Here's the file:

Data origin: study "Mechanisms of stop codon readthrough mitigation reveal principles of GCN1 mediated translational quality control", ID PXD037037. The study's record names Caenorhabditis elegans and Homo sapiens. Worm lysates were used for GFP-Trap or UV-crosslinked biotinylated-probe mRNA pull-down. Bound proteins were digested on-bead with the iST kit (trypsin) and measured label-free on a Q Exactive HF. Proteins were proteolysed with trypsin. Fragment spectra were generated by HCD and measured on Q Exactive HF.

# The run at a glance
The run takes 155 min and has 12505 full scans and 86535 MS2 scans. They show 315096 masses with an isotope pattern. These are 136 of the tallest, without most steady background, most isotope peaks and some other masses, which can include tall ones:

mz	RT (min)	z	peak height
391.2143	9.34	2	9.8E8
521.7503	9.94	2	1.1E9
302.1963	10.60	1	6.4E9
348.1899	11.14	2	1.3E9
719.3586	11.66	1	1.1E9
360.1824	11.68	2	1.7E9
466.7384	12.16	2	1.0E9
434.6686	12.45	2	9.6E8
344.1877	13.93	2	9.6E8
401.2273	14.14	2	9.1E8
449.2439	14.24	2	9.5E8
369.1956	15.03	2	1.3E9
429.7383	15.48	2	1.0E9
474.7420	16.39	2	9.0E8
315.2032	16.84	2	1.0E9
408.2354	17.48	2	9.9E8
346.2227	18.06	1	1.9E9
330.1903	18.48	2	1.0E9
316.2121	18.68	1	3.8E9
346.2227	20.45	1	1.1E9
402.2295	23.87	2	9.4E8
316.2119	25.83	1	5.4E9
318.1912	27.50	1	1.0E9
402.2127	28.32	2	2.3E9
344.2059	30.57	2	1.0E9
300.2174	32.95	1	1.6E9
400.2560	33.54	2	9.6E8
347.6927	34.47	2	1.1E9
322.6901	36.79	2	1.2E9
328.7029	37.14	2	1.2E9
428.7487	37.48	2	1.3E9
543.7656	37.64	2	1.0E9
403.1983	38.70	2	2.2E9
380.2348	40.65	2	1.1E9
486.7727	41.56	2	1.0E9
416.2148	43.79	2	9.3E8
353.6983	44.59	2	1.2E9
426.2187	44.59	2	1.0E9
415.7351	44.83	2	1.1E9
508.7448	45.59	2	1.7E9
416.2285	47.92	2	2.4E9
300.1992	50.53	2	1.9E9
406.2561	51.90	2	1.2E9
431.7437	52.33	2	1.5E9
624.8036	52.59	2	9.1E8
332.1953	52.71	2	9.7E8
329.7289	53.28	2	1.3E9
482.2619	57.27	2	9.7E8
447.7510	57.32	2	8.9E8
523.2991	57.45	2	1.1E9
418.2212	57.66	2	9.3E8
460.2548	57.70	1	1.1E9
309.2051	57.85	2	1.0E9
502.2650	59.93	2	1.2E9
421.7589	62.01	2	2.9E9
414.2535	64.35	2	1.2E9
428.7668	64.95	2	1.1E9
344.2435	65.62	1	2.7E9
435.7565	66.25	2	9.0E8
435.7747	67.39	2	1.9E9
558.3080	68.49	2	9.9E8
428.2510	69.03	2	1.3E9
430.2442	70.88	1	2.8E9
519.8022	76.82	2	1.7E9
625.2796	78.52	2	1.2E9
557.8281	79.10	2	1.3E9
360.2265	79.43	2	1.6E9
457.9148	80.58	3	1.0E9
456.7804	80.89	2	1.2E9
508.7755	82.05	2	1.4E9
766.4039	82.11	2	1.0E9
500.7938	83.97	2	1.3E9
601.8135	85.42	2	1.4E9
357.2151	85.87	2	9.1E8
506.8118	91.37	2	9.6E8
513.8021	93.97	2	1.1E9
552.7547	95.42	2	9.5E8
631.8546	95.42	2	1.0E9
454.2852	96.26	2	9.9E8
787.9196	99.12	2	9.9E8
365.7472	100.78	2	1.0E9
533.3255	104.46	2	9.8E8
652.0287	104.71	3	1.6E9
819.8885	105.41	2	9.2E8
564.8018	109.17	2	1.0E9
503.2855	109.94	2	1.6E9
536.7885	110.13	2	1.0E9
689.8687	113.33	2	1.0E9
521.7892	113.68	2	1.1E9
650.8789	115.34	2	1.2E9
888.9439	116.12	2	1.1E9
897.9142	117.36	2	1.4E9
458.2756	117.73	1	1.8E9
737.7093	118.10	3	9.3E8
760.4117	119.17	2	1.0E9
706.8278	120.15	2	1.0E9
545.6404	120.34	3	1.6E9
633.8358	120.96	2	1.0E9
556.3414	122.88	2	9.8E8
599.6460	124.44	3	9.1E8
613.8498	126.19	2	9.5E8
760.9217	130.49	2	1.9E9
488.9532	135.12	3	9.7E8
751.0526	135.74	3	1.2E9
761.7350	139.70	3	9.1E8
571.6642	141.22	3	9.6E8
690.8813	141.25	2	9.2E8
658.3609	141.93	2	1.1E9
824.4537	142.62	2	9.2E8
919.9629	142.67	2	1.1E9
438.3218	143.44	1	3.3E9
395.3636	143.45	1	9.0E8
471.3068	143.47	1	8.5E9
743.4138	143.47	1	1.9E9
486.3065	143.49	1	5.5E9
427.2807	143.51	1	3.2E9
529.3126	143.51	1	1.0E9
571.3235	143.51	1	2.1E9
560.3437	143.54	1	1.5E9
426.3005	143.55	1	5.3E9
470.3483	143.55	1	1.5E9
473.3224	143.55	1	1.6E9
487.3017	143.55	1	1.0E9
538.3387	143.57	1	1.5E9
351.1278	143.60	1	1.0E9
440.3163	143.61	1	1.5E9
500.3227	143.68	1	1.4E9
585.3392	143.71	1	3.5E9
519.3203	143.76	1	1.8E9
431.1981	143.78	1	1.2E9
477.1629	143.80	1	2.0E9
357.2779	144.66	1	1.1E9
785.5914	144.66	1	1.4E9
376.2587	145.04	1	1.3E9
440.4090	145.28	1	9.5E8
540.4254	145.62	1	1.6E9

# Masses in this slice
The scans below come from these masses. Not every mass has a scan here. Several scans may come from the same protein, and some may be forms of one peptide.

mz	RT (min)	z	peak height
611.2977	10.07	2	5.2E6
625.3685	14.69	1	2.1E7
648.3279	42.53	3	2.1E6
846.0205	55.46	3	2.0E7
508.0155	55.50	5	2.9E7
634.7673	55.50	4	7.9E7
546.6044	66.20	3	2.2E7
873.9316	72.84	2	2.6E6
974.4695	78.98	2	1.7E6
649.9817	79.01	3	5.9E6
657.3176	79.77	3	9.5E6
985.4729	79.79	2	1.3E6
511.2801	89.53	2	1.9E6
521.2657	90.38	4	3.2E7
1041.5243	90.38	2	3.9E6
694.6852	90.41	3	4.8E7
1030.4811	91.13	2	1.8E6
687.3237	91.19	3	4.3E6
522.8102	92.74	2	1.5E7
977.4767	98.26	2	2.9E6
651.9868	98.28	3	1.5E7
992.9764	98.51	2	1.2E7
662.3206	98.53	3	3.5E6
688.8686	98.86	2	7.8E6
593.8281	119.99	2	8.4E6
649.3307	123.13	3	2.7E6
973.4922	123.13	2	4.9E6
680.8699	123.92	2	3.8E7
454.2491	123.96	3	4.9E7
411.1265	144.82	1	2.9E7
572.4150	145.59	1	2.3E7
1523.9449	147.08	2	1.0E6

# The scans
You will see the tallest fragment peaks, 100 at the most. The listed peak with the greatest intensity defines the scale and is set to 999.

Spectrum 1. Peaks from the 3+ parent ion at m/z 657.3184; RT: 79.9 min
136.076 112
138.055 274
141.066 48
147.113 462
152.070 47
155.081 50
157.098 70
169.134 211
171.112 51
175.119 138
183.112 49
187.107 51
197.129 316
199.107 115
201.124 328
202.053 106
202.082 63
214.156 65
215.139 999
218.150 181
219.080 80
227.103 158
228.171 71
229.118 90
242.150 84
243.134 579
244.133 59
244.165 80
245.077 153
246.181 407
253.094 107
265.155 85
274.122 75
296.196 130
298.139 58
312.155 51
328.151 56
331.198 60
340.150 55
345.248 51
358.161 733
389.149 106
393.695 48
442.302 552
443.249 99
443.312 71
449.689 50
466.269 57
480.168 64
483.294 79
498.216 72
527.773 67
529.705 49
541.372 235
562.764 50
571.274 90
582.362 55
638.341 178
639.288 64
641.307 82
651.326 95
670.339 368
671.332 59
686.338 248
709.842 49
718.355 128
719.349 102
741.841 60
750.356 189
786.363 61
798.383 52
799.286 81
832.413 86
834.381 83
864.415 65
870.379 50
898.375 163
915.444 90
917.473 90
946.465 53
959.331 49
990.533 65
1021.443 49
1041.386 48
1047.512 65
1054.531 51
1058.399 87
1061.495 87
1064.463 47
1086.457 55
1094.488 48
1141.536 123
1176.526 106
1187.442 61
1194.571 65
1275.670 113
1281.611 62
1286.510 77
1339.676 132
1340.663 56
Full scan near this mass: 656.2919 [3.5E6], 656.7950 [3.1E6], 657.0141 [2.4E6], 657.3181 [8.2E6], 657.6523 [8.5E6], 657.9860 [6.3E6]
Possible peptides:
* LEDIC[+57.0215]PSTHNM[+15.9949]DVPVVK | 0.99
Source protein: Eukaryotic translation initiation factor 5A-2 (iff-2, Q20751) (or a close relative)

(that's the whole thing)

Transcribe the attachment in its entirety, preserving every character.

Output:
Data origin: study "Mechanisms of stop codon readthrough mitigation reveal principles of GCN1 mediated translational quality control", ID PXD037037. The study's record names Caenorhabditis elegans and Homo sapiens. Worm lysates were used for GFP-Trap or UV-crosslinked biotinylated-probe mRNA pull-down. Bound proteins were digested on-bead with the iST kit (trypsin) and measured label-free on a Q Exactive HF. Proteins were proteolysed with trypsin. Fragment spectra were generated by HCD and measured on Q Exactive HF.

# The run at a glance
The run takes 155 min and has 12505 full scans and 86535 MS2 scans. They show 315096 masses with an isotope pattern. These are 136 of the tallest, without most steady background, most isotope peaks and some other masses, which can include tall ones:

mz	RT (min)	z	peak height
391.2143	9.34	2	9.8E8
521.7503	9.94	2	1.1E9
302.1963	10.60	1	6.4E9
348.1899	11.14	2	1.3E9
719.3586	11.66	1	1.1E9
360.1824	11.68	2	1.7E9
466.7384	12.16	2	1.0E9
434.6686	12.45	2	9.6E8
344.1877	13.93	2	9.6E8
401.2273	14.14	2	9.1E8
449.2439	14.24	2	9.5E8
369.1956	15.03	2	1.3E9
429.7383	15.48	2	1.0E9
474.7420	16.39	2	9.0E8
315.2032	16.84	2	1.0E9
408.2354	17.48	2	9.9E8
346.2227	18.06	1	1.9E9
330.1903	18.48	2	1.0E9
316.2121	18.68	1	3.8E9
346.2227	20.45	1	1.1E9
402.2295	23.87	2	9.4E8
316.2119	25.83	1	5.4E9
318.1912	27.50	1	1.0E9
402.2127	28.32	2	2.3E9
344.2059	30.57	2	1.0E9
300.2174	32.95	1	1.6E9
400.2560	33.54	2	9.6E8
347.6927	34.47	2	1.1E9
322.6901	36.79	2	1.2E9
328.7029	37.14	2	1.2E9
428.7487	37.48	2	1.3E9
543.7656	37.64	2	1.0E9
403.1983	38.70	2	2.2E9
380.2348	40.65	2	1.1E9
486.7727	41.56	2	1.0E9
416.2148	43.79	2	9.3E8
353.6983	44.59	2	1.2E9
426.2187	44.59	2	1.0E9
415.7351	44.83	2	1.1E9
508.7448	45.59	2	1.7E9
416.2285	47.92	2	2.4E9
300.1992	50.53	2	1.9E9
406.2561	51.90	2	1.2E9
431.7437	52.33	2	1.5E9
624.8036	52.59	2	9.1E8
332.1953	52.71	2	9.7E8
329.7289	53.28	2	1.3E9
482.2619	57.27	2	9.7E8
447.7510	57.32	2	8.9E8
523.2991	57.45	2	1.1E9
418.2212	57.66	2	9.3E8
460.2548	57.70	1	1.1E9
309.2051	57.85	2	1.0E9
502.2650	59.93	2	1.2E9
421.7589	62.01	2	2.9E9
414.2535	64.35	2	1.2E9
428.7668	64.95	2	1.1E9
344.2435	65.62	1	2.7E9
435.7565	66.25	2	9.0E8
435.7747	67.39	2	1.9E9
558.3080	68.49	2	9.9E8
428.2510	69.03	2	1.3E9
430.2442	70.88	1	2.8E9
519.8022	76.82	2	1.7E9
625.2796	78.52	2	1.2E9
557.8281	79.10	2	1.3E9
360.2265	79.43	2	1.6E9
457.9148	80.58	3	1.0E9
456.7804	80.89	2	1.2E9
508.7755	82.05	2	1.4E9
766.4039	82.11	2	1.0E9
500.7938	83.97	2	1.3E9
601.8135	85.42	2	1.4E9
357.2151	85.87	2	9.1E8
506.8118	91.37	2	9.6E8
513.8021	93.97	2	1.1E9
552.7547	95.42	2	9.5E8
631.8546	95.42	2	1.0E9
454.2852	96.26	2	9.9E8
787.9196	99.12	2	9.9E8
365.7472	100.78	2	1.0E9
533.3255	104.46	2	9.8E8
652.0287	104.71	3	1.6E9
819.8885	105.41	2	9.2E8
564.8018	109.17	2	1.0E9
503.2855	109.94	2	1.6E9
536.7885	110.13	2	1.0E9
689.8687	113.33	2	1.0E9
521.7892	113.68	2	1.1E9
650.8789	115.34	2	1.2E9
888.9439	116.12	2	1.1E9
897.9142	117.36	2	1.4E9
458.2756	117.73	1	1.8E9
737.7093	118.10	3	9.3E8
760.4117	119.17	2	1.0E9
706.8278	120.15	2	1.0E9
545.6404	120.34	3	1.6E9
633.8358	120.96	2	1.0E9
556.3414	122.88	2	9.8E8
599.6460	124.44	3	9.1E8
613.8498	126.19	2	9.5E8
760.9217	130.49	2	1.9E9
488.9532	135.12	3	9.7E8
751.0526	135.74	3	1.2E9
761.7350	139.70	3	9.1E8
571.6642	141.22	3	9.6E8
690.8813	141.25	2	9.2E8
658.3609	141.93	2	1.1E9
824.4537	142.62	2	9.2E8
919.9629	142.67	2	1.1E9
438.3218	143.44	1	3.3E9
395.3636	143.45	1	9.0E8
471.3068	143.47	1	8.5E9
743.4138	143.47	1	1.9E9
486.3065	143.49	1	5.5E9
427.2807	143.51	1	3.2E9
529.3126	143.51	1	1.0E9
571.3235	143.51	1	2.1E9
560.3437	143.54	1	1.5E9
426.3005	143.55	1	5.3E9
470.3483	143.55	1	1.5E9
473.3224	143.55	1	1.6E9
487.3017	143.55	1	1.0E9
538.3387	143.57	1	1.5E9
351.1278	143.60	1	1.0E9
440.3163	143.61	1	1.5E9
500.3227	143.68	1	1.4E9
585.3392	143.71	1	3.5E9
519.3203	143.76	1	1.8E9
431.1981	143.78	1	1.2E9
477.1629	143.80	1	2.0E9
357.2779	144.66	1	1.1E9
785.5914	144.66	1	1.4E9
376.2587	145.04	1	1.3E9
440.4090	145.28	1	9.5E8
540.4254	145.62	1	1.6E9

# Masses in this slice
The scans below come from these masses. Not every mass has a scan here. Several scans may come from the same protein, and some may be forms of one peptide.

mz	RT (min)	z	peak height
611.2977	10.07	2	5.2E6
625.3685	14.69	1	2.1E7
648.3279	42.53	3	2.1E6
846.0205	55.46	3	2.0E7
508.0155	55.50	5	2.9E7
634.7673	55.50	4	7.9E7
546.6044	66.20	3	2.2E7
873.9316	72.84	2	2.6E6
974.4695	78.98	2	1.7E6
649.9817	79.01	3	5.9E6
657.3176	79.77	3	9.5E6
985.4729	79.79	2	1.3E6
511.2801	89.53	2	1.9E6
521.2657	90.38	4	3.2E7
1041.5243	90.38	2	3.9E6
694.6852	90.41	3	4.8E7
1030.4811	91.13	2	1.8E6
687.3237	91.19	3	4.3E6
522.8102	92.74	2	1.5E7
977.4767	98.26	2	2.9E6
651.9868	98.28	3	1.5E7
992.9764	98.51	2	1.2E7
662.3206	98.53	3	3.5E6
688.8686	98.86	2	7.8E6
593.8281	119.99	2	8.4E6
649.3307	123.13	3	2.7E6
973.4922	123.13	2	4.9E6
680.8699	123.92	2	3.8E7
454.2491	123.96	3	4.9E7
411.1265	144.82	1	2.9E7
572.4150	145.59	1	2.3E7
1523.9449	147.08	2	1.0E6

# The scans
You will see the tallest fragment peaks, 100 at the most. The listed peak with the greatest intensity defines the scale and is set to 999.

Spectrum 1. Peaks from the 3+ parent ion at m/z 657.3184; RT: 79.9 min
136.076 112
138.055 274
141.066 48
147.113 462
152.070 47
155.081 50
157.098 70
169.134 211
171.112 51
175.119 138
183.112 49
187.107 51
197.129 316
199.107 115
201.124 328
202.053 106
202.082 63
214.156 65
215.139 999
218.150 181
219.080 80
227.103 158
228.171 71
229.118 90
242.150 84
243.134 579
244.133 59
244.165 80
245.077 153
246.181 407
253.094 107
265.155 85
274.122 75
296.196 130
298.139 58
312.155 51
328.151 56
331.198 60
340.150 55
345.248 51
358.161 733
389.149 106
393.695 48
442.302 552
443.249 99
443.312 71
449.689 50
466.269 57
480.168 64
483.294 79
498.216 72
527.773 67
529.705 49
541.372 235
562.764 50
571.274 90
582.362 55
638.341 178
639.288 64
641.307 82
651.326 95
670.339 368
671.332 59
686.338 248
709.842 49
718.355 128
719.349 102
741.841 60
750.356 189
786.363 61
798.383 52
799.286 81
832.413 86
834.381 83
864.415 65
870.379 50
898.375 163
915.444 90
917.473 90
946.465 53
959.331 49
990.533 65
1021.443 49
1041.386 48
1047.512 65
1054.531 51
1058.399 87
1061.495 87
1064.463 47
1086.457 55
1094.488 48
1141.536 123
1176.526 106
1187.442 61
1194.571 65
1275.670 113
1281.611 62
1286.510 77
1339.676 132
1340.663 56
Full scan near this mass: 656.2919 [3.5E6], 656.7950 [3.1E6], 657.0141 [2.4E6], 657.3181 [8.2E6], 657.6523 [8.5E6], 657.9860 [6.3E6]
Possible peptides:
* LEDIC[+57.0215]PSTHNM[+15.9949]DVPVVK | 0.99
Source protein: Eukaryotic translation initiation factor 5A-2 (iff-2, Q20751) (or a close relative)